Communities living around the site of the UK's proposed Hinkley Point C nuclear project in Somerset could receive up to £128 million in funding as part of a new package of community benefits announced by the UK Department of Energy and Climate Change.
Communities living around the site of the UK’s proposed Hinkley Point C nuclear project in Somerset could receive up to £128 million in funding as part of a new package of community benefits announced by the UK Department of Energy and Climate Change.
Under the new proposals, communities around eight sites in England and Wales (Hinkley Point, Sizewell, Wylfa, Oldbury, Sellafield, Bradwell, Heysham, and Hartlepool) could receive benefits worth up to £1000/MW over 40 years from when the nuclear power stations begin operating.
DECC said that it would introduce the community benefits "in recognition of the impact that the proposed nuclear projects will have on those living in the surrounding area."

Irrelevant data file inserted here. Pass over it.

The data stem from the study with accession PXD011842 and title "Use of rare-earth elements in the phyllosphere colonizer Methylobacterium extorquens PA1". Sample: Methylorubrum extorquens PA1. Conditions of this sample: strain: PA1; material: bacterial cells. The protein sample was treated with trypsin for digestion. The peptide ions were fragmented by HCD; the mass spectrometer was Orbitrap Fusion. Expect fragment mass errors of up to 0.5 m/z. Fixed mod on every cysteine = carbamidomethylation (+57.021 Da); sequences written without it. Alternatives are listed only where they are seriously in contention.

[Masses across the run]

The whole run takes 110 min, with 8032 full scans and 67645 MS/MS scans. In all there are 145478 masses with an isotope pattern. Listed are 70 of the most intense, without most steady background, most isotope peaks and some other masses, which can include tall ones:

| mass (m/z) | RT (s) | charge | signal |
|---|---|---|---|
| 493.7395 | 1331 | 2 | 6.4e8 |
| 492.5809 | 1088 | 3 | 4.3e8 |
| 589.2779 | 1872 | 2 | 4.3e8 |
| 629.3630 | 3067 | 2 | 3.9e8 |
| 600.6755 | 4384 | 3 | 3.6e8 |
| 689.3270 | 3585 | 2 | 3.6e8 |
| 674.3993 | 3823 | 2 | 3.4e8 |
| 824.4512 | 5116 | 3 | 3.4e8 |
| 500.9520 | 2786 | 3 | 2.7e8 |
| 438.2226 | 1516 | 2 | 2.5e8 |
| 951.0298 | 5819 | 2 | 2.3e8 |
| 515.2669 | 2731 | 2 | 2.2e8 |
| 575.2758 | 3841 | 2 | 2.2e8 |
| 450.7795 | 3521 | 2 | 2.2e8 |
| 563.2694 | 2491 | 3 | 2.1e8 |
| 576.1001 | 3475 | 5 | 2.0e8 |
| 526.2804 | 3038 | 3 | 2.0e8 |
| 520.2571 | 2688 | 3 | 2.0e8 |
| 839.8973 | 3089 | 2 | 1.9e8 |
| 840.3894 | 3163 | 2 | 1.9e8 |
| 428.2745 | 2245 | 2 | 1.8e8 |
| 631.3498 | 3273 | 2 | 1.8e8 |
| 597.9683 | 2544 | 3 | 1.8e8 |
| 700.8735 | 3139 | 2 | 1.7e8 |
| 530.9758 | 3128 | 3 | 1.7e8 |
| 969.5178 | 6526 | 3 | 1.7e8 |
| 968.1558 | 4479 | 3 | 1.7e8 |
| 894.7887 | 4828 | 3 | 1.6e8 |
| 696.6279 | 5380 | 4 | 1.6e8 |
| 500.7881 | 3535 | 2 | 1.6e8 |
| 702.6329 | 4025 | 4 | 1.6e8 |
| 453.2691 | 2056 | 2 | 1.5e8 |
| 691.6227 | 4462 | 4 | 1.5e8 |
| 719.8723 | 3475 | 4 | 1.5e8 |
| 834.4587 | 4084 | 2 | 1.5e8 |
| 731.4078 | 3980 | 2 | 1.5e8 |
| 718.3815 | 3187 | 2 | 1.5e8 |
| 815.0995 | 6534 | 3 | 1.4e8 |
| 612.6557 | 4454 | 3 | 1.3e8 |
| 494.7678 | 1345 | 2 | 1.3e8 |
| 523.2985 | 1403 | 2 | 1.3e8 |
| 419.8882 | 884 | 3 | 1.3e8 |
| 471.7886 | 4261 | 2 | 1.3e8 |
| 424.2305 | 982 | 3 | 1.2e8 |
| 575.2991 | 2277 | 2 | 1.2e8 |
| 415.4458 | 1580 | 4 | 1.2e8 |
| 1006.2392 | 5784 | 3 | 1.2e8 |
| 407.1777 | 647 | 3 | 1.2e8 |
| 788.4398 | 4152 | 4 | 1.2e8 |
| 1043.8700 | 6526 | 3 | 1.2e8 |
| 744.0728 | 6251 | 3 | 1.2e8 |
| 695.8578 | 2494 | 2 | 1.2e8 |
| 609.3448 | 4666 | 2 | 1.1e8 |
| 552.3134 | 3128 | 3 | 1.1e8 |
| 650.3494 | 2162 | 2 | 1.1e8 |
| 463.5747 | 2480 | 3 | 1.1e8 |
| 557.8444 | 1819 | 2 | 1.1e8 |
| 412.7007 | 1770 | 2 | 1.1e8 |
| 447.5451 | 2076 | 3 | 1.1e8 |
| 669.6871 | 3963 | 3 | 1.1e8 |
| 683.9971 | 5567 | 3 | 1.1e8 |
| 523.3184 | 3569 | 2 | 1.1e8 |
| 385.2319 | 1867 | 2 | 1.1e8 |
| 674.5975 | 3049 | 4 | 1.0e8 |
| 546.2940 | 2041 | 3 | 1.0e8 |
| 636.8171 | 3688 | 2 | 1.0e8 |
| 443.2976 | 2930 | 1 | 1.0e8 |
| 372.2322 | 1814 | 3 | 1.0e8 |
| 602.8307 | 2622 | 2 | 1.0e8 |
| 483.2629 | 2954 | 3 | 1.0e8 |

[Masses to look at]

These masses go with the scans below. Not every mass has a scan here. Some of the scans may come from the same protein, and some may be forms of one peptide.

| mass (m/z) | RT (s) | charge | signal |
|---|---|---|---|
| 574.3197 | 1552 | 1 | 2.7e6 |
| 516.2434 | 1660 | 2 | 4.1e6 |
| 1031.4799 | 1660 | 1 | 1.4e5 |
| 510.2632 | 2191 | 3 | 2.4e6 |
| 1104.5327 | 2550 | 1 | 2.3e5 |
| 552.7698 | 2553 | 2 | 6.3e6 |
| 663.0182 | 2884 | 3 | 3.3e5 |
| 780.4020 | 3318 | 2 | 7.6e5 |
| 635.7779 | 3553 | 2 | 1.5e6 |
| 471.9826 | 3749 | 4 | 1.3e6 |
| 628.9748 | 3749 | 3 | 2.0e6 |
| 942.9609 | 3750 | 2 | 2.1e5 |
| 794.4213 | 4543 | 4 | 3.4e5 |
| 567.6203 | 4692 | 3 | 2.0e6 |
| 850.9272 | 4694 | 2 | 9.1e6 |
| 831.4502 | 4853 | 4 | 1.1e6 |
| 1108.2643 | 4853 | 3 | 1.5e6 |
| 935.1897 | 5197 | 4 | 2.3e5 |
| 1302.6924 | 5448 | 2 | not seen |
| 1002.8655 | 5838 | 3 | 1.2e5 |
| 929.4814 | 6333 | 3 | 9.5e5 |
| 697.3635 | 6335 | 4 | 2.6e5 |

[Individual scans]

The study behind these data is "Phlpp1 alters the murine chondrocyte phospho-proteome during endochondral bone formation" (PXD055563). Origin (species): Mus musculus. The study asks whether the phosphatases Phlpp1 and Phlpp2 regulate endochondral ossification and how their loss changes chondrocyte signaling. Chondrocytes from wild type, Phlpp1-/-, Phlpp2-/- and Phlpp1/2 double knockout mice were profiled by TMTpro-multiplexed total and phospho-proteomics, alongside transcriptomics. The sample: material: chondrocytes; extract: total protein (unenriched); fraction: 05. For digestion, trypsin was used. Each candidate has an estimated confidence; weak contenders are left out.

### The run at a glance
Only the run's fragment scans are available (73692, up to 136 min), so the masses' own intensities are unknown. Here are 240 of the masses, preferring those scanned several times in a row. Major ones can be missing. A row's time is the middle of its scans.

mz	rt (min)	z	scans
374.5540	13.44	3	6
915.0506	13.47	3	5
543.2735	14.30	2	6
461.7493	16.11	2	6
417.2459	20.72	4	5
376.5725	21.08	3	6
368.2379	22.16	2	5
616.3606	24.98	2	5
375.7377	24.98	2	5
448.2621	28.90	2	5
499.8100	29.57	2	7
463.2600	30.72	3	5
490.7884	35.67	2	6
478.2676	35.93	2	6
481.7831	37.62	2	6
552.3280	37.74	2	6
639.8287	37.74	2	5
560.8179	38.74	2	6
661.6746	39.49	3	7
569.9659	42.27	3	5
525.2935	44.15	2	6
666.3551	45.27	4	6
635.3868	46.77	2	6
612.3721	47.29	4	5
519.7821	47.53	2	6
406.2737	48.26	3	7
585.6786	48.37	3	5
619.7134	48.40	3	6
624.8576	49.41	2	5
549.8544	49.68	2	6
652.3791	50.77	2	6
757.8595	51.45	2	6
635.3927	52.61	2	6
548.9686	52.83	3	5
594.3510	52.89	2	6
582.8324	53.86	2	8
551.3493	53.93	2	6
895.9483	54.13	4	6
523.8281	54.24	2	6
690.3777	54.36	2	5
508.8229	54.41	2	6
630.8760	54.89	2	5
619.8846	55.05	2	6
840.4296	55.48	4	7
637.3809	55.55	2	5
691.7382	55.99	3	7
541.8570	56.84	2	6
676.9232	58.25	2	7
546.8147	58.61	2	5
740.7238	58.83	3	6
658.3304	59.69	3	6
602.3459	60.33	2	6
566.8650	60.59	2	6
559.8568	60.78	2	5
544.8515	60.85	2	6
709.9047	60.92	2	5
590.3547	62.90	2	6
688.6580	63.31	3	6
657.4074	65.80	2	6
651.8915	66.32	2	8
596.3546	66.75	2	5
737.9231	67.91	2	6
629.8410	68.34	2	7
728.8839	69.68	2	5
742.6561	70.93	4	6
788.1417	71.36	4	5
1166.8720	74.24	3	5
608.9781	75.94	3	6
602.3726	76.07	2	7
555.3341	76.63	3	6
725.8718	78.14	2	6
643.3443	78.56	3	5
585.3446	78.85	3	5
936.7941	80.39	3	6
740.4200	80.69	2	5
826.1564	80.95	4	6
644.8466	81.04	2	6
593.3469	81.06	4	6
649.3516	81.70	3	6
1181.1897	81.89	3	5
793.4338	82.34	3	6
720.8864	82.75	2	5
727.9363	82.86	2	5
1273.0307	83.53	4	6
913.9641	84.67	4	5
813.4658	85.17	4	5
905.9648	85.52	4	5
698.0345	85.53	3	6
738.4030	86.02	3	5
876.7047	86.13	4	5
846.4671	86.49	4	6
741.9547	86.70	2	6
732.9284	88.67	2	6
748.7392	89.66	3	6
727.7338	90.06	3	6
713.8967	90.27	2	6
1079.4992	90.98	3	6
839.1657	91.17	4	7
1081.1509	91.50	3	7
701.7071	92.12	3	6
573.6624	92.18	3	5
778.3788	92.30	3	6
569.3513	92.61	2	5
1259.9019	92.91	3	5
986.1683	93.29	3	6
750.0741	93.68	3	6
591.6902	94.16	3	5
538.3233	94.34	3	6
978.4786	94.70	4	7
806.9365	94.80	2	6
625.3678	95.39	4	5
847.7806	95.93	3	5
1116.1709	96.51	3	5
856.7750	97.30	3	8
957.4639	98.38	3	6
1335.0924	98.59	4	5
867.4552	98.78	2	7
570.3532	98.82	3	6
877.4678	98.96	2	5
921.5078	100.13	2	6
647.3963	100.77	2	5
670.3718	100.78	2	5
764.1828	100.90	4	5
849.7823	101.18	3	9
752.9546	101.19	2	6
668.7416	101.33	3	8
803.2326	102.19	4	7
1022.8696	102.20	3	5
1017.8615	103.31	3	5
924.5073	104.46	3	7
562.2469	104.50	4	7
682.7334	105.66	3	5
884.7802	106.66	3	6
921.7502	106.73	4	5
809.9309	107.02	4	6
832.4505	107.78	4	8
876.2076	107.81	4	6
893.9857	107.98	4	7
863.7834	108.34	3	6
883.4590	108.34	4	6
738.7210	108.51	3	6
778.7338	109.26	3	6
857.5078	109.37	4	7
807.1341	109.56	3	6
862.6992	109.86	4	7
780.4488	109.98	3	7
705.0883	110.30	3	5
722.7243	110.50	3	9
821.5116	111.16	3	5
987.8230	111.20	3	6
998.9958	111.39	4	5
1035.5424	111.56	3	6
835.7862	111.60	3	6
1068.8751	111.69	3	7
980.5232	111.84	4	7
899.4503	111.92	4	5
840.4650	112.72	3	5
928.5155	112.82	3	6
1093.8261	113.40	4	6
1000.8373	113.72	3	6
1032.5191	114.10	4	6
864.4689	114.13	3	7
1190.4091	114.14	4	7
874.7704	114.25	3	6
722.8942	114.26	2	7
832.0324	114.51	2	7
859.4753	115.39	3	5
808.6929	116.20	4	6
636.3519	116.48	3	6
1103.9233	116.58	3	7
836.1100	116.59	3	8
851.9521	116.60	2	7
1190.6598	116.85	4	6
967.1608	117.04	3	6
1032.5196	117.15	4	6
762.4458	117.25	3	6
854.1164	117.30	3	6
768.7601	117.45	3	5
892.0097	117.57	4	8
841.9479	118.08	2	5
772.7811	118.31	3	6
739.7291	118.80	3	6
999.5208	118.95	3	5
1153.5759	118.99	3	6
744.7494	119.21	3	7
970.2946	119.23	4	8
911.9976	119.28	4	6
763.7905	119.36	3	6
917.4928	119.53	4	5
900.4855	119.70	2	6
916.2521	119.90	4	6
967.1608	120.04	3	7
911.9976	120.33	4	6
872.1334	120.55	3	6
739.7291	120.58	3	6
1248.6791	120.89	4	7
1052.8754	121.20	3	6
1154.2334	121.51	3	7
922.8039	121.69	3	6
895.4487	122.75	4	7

The benefits package is "proportionate to the scale and lifespan of new nuclear power stations and it builds on the major economic benefits they will bring in terms of jobs, investment and use of local services," Business and Energy Minister Michael Fallon said.
The benefits package would be received in two stages.
Local authorities hosting new nuclear power stations will benefit for up to the first ten years of operation from a share of the significant increase in business rates revenues that will arise. Then, from 2030 to 2060, local communities will receive further funding from central government.
The announcement was welcomed by Sedgemoor District Council, which would share the community benefits for Hinkley C with West Somerset and Somerset County Councils.
Photo: Hinkley Point C (source: EDF Energy)